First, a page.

Historian and publisher of the renascent Baffler magazine, John H. Summers has not exactly taken a direct route to heading a publication whose significance he compares to Dwight Macdonald’s mid-century journal, Politics.
Tag Archives: Robert Birnbaum
Salon reminds you to support your indie bookstore this holiday season.
Self-described “aging Celtic scribe” Pete Hamill is, in the argot of our time, an old-school journalist and writer. Born in Brooklyn during the 20th century’s Great Depression, he was a high school dropout whose first interests were in the visual arts.
Martin Amis hails the peerless intelligence and rhetorical ingenuity of his exceptional friend, Christopher Hitchens.
Diligently and exhaustively researched, Okrent’s Last Call makes clear the numerous and varied parts to the complex story of America’s “noble experiment” to outlaw the sale, manufacture and transportation of alcoholic beverages.
Had he only published his gadfly magazine, The Realist, he would be worthy of high praise and attention, but Krassner continues to ply his subversion in books and other places.
It’s highly unlikely that if you are reading this you are unaware (or unappreciative) of American novelist Robert Stone. For what it’s worth, I rank Stone among a handful of living great American writers and have hungrily seized opportunities to chat with him.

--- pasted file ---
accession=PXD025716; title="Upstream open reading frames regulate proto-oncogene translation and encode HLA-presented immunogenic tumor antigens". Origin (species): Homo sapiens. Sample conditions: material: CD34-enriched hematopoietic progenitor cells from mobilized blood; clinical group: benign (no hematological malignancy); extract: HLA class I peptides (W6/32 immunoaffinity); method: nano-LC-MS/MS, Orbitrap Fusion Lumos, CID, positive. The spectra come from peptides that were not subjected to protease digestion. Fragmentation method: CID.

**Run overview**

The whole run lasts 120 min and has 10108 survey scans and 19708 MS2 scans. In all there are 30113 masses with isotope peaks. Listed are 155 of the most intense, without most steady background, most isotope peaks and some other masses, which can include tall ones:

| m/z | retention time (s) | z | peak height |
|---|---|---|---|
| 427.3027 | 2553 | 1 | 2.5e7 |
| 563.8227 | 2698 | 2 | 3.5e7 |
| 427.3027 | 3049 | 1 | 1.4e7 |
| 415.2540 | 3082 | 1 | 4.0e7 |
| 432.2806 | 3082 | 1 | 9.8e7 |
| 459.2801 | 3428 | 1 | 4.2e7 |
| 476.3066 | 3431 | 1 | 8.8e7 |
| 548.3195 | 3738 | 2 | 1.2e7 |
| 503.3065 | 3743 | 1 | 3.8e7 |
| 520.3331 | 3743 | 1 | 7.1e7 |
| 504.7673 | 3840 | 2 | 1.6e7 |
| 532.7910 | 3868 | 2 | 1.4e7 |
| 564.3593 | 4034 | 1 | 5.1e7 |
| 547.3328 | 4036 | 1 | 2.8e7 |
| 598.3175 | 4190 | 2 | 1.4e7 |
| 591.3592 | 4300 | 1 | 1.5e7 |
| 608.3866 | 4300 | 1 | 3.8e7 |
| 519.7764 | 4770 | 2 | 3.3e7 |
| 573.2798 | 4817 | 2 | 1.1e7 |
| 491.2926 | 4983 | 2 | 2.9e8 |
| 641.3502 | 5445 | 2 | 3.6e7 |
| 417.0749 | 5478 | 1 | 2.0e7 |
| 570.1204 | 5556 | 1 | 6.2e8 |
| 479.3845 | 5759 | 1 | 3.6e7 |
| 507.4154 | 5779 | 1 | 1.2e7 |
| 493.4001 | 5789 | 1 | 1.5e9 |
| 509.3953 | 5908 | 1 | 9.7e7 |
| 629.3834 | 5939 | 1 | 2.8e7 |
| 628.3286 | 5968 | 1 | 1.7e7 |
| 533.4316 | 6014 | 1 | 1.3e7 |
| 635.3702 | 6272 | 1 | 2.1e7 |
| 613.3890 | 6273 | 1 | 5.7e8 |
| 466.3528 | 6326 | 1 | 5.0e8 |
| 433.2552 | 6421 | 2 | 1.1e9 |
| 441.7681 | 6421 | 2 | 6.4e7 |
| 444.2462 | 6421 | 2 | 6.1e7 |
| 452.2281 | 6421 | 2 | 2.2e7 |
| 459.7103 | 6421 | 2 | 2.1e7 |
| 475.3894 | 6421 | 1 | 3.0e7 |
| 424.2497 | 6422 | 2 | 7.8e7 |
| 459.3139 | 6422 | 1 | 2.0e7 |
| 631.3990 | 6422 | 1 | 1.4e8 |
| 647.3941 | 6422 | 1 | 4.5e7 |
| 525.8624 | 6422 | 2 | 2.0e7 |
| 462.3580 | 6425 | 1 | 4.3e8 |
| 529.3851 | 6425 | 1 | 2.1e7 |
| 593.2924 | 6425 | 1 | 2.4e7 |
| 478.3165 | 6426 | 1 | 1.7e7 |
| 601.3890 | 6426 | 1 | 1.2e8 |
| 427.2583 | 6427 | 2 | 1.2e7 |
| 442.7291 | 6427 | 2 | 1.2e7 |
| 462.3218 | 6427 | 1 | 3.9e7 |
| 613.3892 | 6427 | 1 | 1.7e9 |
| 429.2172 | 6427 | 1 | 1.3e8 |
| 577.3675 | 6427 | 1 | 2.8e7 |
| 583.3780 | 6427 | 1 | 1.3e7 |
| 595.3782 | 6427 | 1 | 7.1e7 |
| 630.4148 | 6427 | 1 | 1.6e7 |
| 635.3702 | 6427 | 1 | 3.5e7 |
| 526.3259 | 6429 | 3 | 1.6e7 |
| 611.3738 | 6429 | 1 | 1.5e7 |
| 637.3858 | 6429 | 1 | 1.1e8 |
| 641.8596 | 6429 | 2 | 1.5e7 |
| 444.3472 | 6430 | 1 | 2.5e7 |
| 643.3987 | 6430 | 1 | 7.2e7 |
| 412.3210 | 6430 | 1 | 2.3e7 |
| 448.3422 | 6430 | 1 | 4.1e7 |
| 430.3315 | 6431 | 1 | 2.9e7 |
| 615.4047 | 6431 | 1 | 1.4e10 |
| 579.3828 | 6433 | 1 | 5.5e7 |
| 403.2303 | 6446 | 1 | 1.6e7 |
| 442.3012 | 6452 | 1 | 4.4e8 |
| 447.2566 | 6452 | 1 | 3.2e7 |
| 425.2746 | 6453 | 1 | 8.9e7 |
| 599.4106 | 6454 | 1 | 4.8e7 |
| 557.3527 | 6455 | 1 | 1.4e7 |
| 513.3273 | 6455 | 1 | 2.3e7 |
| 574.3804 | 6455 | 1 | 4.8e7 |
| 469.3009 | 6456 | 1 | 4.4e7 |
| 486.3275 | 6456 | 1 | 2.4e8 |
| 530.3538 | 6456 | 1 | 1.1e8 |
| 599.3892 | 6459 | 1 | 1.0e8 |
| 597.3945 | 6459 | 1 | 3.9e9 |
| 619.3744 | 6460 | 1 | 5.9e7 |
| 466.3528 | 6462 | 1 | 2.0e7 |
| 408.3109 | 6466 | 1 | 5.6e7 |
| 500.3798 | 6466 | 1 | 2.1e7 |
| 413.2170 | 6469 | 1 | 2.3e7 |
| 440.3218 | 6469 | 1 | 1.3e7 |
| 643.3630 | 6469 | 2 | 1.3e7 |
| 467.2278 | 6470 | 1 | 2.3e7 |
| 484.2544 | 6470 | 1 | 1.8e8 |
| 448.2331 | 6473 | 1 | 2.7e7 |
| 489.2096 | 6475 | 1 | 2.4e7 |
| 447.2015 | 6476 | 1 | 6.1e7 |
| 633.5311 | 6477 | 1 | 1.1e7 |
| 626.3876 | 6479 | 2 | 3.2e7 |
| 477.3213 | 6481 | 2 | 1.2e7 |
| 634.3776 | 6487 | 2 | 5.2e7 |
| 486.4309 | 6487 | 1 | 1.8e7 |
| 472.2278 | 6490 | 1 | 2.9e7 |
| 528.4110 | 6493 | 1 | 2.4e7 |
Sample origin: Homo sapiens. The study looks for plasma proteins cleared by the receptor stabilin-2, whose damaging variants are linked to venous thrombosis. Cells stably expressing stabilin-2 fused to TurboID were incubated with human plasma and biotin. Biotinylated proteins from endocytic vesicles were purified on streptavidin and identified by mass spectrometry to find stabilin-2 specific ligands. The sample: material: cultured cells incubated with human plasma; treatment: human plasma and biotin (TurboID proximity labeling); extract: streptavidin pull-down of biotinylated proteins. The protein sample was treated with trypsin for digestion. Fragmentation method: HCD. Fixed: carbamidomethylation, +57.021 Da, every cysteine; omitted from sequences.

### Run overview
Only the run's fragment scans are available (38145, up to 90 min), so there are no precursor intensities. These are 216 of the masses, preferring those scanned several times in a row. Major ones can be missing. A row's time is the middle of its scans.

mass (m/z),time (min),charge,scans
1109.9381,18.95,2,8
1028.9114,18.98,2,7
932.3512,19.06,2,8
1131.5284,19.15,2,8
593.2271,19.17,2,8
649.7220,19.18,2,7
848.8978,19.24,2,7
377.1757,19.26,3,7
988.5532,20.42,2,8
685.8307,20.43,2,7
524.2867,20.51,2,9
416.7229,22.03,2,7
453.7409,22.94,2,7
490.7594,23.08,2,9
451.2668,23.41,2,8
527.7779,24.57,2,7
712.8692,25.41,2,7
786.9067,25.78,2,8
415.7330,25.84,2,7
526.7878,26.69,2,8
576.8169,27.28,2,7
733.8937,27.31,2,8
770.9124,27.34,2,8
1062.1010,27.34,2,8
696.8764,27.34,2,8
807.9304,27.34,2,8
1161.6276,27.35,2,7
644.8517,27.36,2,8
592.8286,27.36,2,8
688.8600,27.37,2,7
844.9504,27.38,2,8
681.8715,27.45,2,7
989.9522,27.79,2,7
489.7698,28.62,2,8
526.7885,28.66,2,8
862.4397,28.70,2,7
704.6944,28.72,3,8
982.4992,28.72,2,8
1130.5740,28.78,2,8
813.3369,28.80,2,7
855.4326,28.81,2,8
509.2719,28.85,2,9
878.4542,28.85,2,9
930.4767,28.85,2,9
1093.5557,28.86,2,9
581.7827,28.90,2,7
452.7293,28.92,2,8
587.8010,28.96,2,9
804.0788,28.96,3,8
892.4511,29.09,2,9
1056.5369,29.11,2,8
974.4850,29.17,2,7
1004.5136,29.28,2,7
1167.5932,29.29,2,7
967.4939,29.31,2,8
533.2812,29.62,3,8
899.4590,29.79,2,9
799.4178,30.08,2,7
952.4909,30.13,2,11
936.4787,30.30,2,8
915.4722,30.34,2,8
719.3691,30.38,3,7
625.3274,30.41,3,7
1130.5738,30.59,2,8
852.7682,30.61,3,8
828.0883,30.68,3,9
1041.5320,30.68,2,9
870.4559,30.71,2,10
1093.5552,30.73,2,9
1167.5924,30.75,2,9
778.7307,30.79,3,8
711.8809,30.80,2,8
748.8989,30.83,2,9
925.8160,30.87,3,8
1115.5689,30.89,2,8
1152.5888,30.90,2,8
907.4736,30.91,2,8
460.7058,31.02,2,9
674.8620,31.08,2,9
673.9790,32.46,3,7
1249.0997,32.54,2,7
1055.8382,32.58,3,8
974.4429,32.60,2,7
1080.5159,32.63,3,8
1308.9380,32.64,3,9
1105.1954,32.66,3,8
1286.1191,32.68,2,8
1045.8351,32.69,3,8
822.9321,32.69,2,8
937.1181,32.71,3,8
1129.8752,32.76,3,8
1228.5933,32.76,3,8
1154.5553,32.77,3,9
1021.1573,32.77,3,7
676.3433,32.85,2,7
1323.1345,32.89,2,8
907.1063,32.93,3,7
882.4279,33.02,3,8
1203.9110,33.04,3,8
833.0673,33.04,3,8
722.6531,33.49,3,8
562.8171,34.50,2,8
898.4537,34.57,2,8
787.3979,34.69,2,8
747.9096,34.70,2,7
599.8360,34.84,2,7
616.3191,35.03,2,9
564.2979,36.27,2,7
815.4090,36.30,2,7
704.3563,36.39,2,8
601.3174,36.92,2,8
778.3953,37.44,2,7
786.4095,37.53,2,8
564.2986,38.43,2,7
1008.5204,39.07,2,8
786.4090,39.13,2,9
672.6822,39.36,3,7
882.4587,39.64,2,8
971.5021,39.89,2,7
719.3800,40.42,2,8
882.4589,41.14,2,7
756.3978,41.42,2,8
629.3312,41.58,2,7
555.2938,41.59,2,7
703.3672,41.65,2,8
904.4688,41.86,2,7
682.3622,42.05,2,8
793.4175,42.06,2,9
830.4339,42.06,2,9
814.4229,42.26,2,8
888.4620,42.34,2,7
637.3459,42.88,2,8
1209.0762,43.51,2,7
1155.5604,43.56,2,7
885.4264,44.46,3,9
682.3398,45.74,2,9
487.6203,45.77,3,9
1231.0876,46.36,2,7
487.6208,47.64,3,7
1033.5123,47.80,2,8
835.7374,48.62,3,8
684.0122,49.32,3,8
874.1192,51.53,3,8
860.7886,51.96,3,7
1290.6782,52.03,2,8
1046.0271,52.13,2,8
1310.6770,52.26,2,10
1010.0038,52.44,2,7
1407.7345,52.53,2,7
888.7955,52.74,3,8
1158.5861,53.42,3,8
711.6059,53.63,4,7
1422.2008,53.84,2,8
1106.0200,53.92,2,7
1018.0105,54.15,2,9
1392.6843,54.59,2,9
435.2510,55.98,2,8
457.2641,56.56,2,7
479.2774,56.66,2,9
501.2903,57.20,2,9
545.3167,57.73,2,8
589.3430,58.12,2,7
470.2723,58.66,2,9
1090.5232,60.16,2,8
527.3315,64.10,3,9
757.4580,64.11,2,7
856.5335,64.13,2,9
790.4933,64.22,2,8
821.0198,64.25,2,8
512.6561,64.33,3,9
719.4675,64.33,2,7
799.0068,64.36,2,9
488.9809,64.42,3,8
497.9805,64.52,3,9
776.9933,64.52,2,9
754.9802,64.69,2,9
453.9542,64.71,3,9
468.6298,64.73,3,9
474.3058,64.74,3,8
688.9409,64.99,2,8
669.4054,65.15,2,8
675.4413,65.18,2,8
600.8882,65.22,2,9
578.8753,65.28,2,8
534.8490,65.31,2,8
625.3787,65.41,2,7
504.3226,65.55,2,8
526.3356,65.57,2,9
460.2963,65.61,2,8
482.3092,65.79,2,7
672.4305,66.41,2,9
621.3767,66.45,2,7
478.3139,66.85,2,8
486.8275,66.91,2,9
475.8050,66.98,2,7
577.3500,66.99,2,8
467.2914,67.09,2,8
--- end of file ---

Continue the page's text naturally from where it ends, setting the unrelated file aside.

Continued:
Zinn talks about whether he has changed his views and shares his thoughts on the upcoming election and the newly published graphic/comic A People’s History of American Empire.
Gilb’s most recent opus, The Flowers, is set in an LA-like metropolis at a time not unlike the ’90s when riots overwhelmed that city.
“You can’t really make the world up–make something more zany than the world is. So, I mean I can’t make anything up that isn’t already superseded by something that already is.”
Even before he was named Poet Laureate of the United States in June 2006, Donald Hall was a familiar figure in contemporary poetry.
The Blind Side is an incredibly moving story about the remarkable reversal of fortune Michael Oher, a 6’5″, 350-pound, feral sixteen-year-old black boy from inner-city Memphis, encounters as he is adopted by a wealthy white Evangelical family.
“Reviews can sell a book, but it doesn’t always work that they sell books. And that’s very different. We all used to look at the NYTBR and decide what the book was that we had to read. And now it’s really a little bit unclear how we decide what book we are going to read.”
There is a very big difference between American and British travel journalism, and that’s this whole business of the assisted or freebie trip. In Britain we are unashamed about any travel company paying for you to go and then writing about it.
“The richest people are suffering fear in such a proportion they cannot imagine life without this panic of being kidnapped and feeling that people hate them or I don’t know—it must be terrible.”